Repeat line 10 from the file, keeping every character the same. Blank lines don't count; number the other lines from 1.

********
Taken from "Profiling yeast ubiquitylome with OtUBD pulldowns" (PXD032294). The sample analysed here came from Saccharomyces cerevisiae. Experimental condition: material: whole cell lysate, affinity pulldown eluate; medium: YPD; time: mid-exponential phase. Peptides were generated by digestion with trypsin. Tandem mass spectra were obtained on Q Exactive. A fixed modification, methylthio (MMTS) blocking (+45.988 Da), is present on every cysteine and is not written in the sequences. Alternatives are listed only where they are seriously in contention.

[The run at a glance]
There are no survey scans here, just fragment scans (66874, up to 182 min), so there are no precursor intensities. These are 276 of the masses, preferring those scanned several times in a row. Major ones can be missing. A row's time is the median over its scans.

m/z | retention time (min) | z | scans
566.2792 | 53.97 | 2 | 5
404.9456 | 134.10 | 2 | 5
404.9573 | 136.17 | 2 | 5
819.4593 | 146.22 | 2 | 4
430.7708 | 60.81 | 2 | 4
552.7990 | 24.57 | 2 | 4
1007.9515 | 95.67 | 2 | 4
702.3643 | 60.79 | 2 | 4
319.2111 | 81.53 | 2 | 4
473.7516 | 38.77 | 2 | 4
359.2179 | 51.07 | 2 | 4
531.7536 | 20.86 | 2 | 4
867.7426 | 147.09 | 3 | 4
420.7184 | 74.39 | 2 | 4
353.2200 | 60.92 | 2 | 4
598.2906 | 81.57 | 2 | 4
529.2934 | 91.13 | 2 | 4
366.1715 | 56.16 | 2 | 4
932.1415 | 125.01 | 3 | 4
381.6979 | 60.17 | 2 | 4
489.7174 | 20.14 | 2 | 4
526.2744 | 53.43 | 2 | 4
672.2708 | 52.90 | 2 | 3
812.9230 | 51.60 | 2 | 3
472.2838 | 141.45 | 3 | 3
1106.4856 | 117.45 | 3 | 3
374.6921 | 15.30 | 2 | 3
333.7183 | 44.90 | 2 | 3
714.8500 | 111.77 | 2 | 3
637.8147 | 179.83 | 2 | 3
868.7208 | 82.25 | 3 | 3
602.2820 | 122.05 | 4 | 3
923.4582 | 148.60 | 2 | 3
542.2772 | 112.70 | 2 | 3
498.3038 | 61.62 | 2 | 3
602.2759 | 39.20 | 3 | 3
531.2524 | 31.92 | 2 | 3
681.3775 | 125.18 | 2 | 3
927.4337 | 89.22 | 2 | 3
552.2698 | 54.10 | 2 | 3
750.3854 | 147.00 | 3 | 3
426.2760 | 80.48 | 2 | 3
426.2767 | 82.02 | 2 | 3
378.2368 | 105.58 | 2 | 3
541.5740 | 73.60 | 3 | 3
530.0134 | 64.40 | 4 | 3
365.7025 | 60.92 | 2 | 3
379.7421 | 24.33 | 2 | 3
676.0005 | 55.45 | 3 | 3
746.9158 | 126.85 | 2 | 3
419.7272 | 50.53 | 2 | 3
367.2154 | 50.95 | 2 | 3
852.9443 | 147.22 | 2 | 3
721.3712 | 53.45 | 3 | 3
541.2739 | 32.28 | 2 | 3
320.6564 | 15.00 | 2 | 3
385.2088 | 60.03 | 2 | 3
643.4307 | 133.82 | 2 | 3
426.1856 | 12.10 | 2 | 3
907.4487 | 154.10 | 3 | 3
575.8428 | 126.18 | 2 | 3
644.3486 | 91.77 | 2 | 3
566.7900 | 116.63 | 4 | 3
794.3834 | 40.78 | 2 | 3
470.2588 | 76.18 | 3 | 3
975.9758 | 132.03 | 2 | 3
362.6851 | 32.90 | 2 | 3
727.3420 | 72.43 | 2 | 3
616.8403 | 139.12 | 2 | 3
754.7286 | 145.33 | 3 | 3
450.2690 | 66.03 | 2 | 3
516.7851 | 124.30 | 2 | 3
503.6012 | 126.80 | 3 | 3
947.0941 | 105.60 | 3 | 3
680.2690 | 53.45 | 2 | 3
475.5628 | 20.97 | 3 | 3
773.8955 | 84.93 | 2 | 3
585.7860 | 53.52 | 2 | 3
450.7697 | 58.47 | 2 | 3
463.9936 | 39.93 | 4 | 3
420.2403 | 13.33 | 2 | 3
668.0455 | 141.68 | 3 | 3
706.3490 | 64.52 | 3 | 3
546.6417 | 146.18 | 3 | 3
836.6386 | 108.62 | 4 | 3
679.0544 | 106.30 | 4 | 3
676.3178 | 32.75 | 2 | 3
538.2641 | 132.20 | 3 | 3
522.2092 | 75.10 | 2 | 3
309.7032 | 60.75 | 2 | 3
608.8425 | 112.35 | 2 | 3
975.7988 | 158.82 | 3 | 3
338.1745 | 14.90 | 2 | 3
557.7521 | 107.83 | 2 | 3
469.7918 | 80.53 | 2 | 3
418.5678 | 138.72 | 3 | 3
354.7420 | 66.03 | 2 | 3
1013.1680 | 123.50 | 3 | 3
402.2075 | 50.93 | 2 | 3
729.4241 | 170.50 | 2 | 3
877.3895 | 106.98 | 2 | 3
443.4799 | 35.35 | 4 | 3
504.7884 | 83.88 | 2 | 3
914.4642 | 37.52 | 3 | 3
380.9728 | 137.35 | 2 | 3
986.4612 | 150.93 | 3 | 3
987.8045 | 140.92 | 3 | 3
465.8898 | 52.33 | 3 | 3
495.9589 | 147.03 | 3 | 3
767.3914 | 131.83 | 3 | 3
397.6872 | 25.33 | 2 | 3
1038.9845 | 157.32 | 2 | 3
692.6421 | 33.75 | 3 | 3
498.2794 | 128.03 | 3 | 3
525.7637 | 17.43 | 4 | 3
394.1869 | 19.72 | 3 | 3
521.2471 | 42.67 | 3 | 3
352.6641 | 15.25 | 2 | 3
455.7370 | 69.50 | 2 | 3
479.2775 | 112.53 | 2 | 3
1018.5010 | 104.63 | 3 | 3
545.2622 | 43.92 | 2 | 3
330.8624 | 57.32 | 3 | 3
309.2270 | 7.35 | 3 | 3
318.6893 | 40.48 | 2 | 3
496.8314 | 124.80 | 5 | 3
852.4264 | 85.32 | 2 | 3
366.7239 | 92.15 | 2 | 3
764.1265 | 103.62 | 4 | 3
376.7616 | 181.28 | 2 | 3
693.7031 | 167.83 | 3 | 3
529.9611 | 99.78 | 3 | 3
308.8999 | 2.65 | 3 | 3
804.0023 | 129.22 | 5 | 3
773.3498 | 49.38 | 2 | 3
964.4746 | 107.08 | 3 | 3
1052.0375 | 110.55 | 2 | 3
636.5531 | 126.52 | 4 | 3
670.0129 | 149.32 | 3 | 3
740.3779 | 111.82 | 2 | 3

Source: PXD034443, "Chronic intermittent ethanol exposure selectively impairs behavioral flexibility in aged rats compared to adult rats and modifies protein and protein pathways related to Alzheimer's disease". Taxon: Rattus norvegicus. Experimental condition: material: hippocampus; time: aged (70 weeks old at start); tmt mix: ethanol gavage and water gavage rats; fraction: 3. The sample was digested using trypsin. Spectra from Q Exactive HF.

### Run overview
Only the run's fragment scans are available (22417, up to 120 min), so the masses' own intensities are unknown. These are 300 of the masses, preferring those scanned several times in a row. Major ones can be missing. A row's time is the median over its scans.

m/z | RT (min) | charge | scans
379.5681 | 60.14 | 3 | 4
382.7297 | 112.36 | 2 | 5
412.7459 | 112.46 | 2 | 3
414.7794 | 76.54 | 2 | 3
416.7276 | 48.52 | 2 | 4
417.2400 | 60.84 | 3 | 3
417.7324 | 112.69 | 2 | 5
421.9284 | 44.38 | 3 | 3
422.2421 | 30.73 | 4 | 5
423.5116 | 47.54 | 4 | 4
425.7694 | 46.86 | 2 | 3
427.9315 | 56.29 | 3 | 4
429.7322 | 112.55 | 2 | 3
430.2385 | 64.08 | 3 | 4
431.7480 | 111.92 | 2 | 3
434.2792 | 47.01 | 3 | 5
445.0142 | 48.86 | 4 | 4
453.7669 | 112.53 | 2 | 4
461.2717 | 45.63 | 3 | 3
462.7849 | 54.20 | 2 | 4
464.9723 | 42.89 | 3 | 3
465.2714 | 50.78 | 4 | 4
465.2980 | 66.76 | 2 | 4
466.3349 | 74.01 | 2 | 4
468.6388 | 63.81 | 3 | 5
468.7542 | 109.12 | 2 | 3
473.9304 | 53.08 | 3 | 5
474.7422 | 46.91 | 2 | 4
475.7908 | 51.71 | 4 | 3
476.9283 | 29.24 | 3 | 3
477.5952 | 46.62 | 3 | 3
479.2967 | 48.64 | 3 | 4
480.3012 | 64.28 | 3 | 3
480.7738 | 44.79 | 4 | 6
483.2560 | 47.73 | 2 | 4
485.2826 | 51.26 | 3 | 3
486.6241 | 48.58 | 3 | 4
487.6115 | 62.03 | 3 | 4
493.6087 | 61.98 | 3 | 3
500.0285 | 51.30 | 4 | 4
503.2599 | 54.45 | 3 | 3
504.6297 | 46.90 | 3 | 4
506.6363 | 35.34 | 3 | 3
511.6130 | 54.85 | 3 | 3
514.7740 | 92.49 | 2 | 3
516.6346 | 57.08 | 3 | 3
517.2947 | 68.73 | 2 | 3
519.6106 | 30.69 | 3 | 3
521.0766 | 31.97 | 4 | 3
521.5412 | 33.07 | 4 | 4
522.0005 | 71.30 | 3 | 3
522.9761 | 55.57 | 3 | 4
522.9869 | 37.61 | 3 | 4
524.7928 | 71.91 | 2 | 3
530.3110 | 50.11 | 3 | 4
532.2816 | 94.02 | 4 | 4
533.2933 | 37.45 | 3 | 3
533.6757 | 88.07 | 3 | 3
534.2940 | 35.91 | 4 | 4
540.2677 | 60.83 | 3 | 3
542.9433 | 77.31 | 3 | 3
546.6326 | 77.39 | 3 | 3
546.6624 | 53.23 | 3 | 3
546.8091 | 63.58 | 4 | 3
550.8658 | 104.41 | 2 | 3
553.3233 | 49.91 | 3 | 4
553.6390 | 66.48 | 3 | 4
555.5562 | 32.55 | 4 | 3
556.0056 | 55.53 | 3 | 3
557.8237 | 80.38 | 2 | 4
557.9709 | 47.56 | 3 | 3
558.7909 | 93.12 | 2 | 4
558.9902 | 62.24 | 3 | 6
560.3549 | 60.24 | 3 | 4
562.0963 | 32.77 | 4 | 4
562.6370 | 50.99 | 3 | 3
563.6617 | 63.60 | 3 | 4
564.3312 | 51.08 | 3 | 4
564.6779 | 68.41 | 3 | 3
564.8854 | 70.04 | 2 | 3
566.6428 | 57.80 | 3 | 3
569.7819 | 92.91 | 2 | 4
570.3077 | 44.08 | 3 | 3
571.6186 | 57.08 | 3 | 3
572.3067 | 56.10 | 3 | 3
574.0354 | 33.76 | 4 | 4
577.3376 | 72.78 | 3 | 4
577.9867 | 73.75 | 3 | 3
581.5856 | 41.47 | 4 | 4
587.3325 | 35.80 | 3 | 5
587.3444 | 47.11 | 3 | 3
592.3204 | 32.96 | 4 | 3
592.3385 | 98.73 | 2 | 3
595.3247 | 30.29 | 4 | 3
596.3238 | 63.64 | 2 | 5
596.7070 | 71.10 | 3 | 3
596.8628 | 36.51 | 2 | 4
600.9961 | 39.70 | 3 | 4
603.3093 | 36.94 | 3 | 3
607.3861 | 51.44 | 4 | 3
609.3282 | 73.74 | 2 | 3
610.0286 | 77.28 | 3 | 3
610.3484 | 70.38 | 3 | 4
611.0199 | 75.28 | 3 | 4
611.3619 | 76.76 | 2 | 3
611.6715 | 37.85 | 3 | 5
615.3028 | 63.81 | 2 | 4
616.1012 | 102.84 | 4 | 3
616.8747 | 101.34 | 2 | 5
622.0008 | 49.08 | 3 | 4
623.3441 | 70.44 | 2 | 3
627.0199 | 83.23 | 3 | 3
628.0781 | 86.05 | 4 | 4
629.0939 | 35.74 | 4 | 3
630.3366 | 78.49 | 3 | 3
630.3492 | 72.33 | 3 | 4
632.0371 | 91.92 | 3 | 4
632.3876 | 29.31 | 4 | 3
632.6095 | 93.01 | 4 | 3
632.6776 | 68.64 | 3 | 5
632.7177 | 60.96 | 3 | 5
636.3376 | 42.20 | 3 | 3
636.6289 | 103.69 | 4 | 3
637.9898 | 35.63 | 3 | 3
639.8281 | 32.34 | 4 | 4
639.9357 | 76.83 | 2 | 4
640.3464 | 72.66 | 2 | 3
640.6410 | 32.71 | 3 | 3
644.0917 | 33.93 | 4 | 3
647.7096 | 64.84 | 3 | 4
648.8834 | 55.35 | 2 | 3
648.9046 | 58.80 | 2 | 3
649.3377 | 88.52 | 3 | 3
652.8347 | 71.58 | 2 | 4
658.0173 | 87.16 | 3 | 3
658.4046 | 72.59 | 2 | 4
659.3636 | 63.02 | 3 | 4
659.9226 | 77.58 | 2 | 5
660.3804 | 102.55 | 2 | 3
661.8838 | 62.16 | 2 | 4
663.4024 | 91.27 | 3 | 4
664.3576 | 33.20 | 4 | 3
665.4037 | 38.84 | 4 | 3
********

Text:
552.7990 | 24.57 | 2 | 4